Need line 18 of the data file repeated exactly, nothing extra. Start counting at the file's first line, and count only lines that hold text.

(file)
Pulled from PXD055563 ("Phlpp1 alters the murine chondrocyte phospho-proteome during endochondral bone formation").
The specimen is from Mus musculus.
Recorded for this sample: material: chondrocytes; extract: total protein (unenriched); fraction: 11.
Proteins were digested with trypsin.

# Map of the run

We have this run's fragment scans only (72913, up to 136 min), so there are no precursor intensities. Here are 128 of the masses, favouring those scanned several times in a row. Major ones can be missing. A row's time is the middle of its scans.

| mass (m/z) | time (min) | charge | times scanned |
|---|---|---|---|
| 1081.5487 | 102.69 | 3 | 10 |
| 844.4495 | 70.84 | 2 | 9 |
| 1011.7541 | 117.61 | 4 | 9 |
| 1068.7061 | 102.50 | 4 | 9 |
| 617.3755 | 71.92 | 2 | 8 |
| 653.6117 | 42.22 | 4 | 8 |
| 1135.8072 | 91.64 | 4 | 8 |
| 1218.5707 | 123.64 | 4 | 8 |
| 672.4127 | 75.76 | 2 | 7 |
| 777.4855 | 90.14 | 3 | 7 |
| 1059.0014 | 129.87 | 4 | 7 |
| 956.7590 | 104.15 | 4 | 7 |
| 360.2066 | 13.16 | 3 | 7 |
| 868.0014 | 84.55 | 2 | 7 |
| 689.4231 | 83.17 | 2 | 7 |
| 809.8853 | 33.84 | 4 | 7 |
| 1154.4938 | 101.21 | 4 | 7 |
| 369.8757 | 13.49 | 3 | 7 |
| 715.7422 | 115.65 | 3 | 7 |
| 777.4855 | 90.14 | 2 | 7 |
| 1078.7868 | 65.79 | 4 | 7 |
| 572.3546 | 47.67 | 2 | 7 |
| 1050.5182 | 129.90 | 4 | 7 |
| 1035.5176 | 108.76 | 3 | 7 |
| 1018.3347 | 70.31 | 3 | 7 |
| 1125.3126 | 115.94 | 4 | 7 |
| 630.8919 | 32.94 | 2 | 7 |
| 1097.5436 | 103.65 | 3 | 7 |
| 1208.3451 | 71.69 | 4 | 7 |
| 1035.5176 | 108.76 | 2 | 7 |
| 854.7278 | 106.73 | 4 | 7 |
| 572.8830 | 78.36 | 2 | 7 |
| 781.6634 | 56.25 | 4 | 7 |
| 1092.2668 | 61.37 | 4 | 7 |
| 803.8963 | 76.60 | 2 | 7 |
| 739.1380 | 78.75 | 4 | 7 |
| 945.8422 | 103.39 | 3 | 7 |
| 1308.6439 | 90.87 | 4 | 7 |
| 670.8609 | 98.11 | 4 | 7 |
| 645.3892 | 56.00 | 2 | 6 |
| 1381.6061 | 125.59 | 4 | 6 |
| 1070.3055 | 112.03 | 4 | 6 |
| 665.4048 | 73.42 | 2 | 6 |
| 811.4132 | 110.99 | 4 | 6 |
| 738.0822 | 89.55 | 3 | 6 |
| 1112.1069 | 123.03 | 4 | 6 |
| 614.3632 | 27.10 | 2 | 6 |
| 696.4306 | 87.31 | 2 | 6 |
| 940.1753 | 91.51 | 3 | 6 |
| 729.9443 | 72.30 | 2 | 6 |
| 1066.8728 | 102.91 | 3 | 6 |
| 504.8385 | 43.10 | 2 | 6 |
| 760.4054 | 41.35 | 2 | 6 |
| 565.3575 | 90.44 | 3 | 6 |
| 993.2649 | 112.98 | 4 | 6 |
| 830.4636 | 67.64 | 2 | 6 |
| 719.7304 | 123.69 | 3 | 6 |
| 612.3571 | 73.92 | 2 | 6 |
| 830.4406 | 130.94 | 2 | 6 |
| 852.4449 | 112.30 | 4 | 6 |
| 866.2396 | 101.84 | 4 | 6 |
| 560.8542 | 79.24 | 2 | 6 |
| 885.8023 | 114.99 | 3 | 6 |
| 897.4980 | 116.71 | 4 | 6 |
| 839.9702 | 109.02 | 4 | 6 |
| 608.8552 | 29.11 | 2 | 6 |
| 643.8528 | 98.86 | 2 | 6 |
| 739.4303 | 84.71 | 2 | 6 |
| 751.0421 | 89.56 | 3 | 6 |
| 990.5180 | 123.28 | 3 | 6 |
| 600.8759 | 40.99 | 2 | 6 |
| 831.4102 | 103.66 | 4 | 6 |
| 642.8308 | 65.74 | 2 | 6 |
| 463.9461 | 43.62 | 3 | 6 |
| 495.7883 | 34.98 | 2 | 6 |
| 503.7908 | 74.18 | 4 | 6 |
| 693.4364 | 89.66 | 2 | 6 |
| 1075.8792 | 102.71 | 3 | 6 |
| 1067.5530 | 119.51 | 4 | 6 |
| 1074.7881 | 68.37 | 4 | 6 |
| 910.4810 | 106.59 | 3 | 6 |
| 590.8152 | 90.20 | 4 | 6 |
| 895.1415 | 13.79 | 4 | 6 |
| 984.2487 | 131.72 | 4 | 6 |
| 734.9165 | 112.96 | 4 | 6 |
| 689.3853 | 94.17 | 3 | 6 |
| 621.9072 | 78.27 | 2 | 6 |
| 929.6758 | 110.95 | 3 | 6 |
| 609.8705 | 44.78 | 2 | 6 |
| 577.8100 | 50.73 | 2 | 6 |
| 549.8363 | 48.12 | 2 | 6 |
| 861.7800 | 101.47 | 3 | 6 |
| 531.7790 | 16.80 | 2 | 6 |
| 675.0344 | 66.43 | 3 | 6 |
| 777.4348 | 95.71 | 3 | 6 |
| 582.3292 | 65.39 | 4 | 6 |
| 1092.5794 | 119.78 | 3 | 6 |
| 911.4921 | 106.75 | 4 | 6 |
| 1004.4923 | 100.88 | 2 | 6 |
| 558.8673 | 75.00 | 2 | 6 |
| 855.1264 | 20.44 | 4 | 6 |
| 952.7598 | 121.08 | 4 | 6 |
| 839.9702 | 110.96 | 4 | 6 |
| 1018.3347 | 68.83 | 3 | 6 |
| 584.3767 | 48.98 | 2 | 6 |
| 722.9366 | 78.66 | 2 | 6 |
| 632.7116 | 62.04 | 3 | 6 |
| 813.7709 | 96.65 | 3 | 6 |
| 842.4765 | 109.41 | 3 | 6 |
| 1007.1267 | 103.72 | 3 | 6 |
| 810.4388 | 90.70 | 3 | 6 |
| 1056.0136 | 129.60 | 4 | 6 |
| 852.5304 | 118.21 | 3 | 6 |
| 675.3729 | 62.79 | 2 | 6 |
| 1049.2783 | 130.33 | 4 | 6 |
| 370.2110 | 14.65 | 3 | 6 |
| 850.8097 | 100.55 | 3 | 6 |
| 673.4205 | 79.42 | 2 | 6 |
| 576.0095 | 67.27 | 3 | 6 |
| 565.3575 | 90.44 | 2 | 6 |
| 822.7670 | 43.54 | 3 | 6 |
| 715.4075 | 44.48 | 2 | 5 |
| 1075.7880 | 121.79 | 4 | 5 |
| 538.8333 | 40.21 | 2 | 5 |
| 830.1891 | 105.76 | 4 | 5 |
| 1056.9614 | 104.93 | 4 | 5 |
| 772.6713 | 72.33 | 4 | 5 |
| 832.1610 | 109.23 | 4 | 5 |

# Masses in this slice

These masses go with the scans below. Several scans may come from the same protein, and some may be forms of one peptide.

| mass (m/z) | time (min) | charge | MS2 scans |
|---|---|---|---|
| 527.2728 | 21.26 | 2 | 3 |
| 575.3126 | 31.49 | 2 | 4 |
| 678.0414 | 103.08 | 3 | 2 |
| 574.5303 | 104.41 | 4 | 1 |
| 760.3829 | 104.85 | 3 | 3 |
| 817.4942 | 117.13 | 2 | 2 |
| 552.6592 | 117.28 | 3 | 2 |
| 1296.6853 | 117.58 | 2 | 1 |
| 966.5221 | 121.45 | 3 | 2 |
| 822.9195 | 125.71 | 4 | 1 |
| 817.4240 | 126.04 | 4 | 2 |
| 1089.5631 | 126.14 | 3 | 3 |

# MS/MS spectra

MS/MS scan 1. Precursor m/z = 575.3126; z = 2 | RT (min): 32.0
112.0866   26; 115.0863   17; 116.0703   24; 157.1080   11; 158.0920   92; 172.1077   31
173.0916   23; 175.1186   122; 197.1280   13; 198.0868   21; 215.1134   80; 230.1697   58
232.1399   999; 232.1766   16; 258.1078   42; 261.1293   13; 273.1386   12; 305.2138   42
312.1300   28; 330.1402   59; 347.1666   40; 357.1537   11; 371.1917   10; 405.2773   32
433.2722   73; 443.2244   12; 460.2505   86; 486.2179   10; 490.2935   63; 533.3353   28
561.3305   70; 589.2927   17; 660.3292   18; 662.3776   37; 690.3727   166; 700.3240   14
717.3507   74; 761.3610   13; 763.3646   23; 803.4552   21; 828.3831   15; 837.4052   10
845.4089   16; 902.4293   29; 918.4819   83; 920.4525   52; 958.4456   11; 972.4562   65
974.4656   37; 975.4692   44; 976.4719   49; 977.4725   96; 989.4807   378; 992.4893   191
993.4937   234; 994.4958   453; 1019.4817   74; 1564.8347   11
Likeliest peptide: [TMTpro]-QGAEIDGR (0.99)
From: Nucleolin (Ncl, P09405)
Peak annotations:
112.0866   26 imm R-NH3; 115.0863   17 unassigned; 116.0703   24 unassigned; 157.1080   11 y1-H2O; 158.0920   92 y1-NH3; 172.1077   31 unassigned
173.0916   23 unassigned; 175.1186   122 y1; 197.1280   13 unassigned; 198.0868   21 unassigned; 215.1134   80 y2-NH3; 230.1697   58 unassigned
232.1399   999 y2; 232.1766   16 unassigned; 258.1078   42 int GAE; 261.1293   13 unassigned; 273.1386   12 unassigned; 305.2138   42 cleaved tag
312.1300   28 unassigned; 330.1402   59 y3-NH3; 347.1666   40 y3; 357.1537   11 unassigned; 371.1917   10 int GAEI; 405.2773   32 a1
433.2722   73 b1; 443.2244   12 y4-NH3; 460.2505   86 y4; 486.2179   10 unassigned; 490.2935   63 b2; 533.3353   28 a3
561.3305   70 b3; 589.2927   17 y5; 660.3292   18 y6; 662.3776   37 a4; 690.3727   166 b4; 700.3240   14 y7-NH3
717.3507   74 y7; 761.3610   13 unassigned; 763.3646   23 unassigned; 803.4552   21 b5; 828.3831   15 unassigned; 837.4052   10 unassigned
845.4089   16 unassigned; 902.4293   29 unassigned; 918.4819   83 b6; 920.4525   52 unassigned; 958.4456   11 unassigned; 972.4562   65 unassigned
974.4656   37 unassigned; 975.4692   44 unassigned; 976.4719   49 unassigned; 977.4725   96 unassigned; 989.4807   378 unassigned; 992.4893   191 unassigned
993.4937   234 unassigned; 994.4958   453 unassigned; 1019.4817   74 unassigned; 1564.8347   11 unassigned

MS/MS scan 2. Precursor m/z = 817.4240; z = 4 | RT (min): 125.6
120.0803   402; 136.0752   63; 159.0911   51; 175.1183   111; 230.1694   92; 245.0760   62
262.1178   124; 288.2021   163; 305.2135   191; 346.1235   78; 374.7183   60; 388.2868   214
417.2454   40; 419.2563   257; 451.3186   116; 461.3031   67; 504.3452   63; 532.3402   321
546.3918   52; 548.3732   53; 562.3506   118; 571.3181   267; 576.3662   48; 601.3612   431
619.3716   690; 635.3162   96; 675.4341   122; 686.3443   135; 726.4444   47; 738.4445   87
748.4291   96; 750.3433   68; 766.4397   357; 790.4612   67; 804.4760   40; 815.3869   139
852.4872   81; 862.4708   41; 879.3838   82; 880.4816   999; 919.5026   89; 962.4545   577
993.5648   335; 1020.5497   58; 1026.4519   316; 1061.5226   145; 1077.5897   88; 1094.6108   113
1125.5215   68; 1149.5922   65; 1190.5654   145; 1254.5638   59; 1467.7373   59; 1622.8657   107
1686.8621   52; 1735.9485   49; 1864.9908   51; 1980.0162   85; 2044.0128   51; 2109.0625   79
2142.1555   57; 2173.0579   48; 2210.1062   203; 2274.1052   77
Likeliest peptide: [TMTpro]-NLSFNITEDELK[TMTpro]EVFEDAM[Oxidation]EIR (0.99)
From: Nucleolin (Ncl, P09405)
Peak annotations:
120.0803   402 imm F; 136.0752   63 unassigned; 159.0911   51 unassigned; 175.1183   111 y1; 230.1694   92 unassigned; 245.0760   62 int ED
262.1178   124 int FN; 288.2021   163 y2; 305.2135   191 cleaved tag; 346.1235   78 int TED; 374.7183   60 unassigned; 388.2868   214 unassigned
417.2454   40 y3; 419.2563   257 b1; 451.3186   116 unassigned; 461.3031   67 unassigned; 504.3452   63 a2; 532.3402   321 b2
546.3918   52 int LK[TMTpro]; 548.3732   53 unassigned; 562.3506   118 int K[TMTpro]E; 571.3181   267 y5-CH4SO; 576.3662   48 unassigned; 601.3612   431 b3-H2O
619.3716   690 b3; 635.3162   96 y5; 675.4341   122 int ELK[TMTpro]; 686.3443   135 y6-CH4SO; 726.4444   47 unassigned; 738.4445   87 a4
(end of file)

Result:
| 777.4855 | 90.14 | 3 | 7 |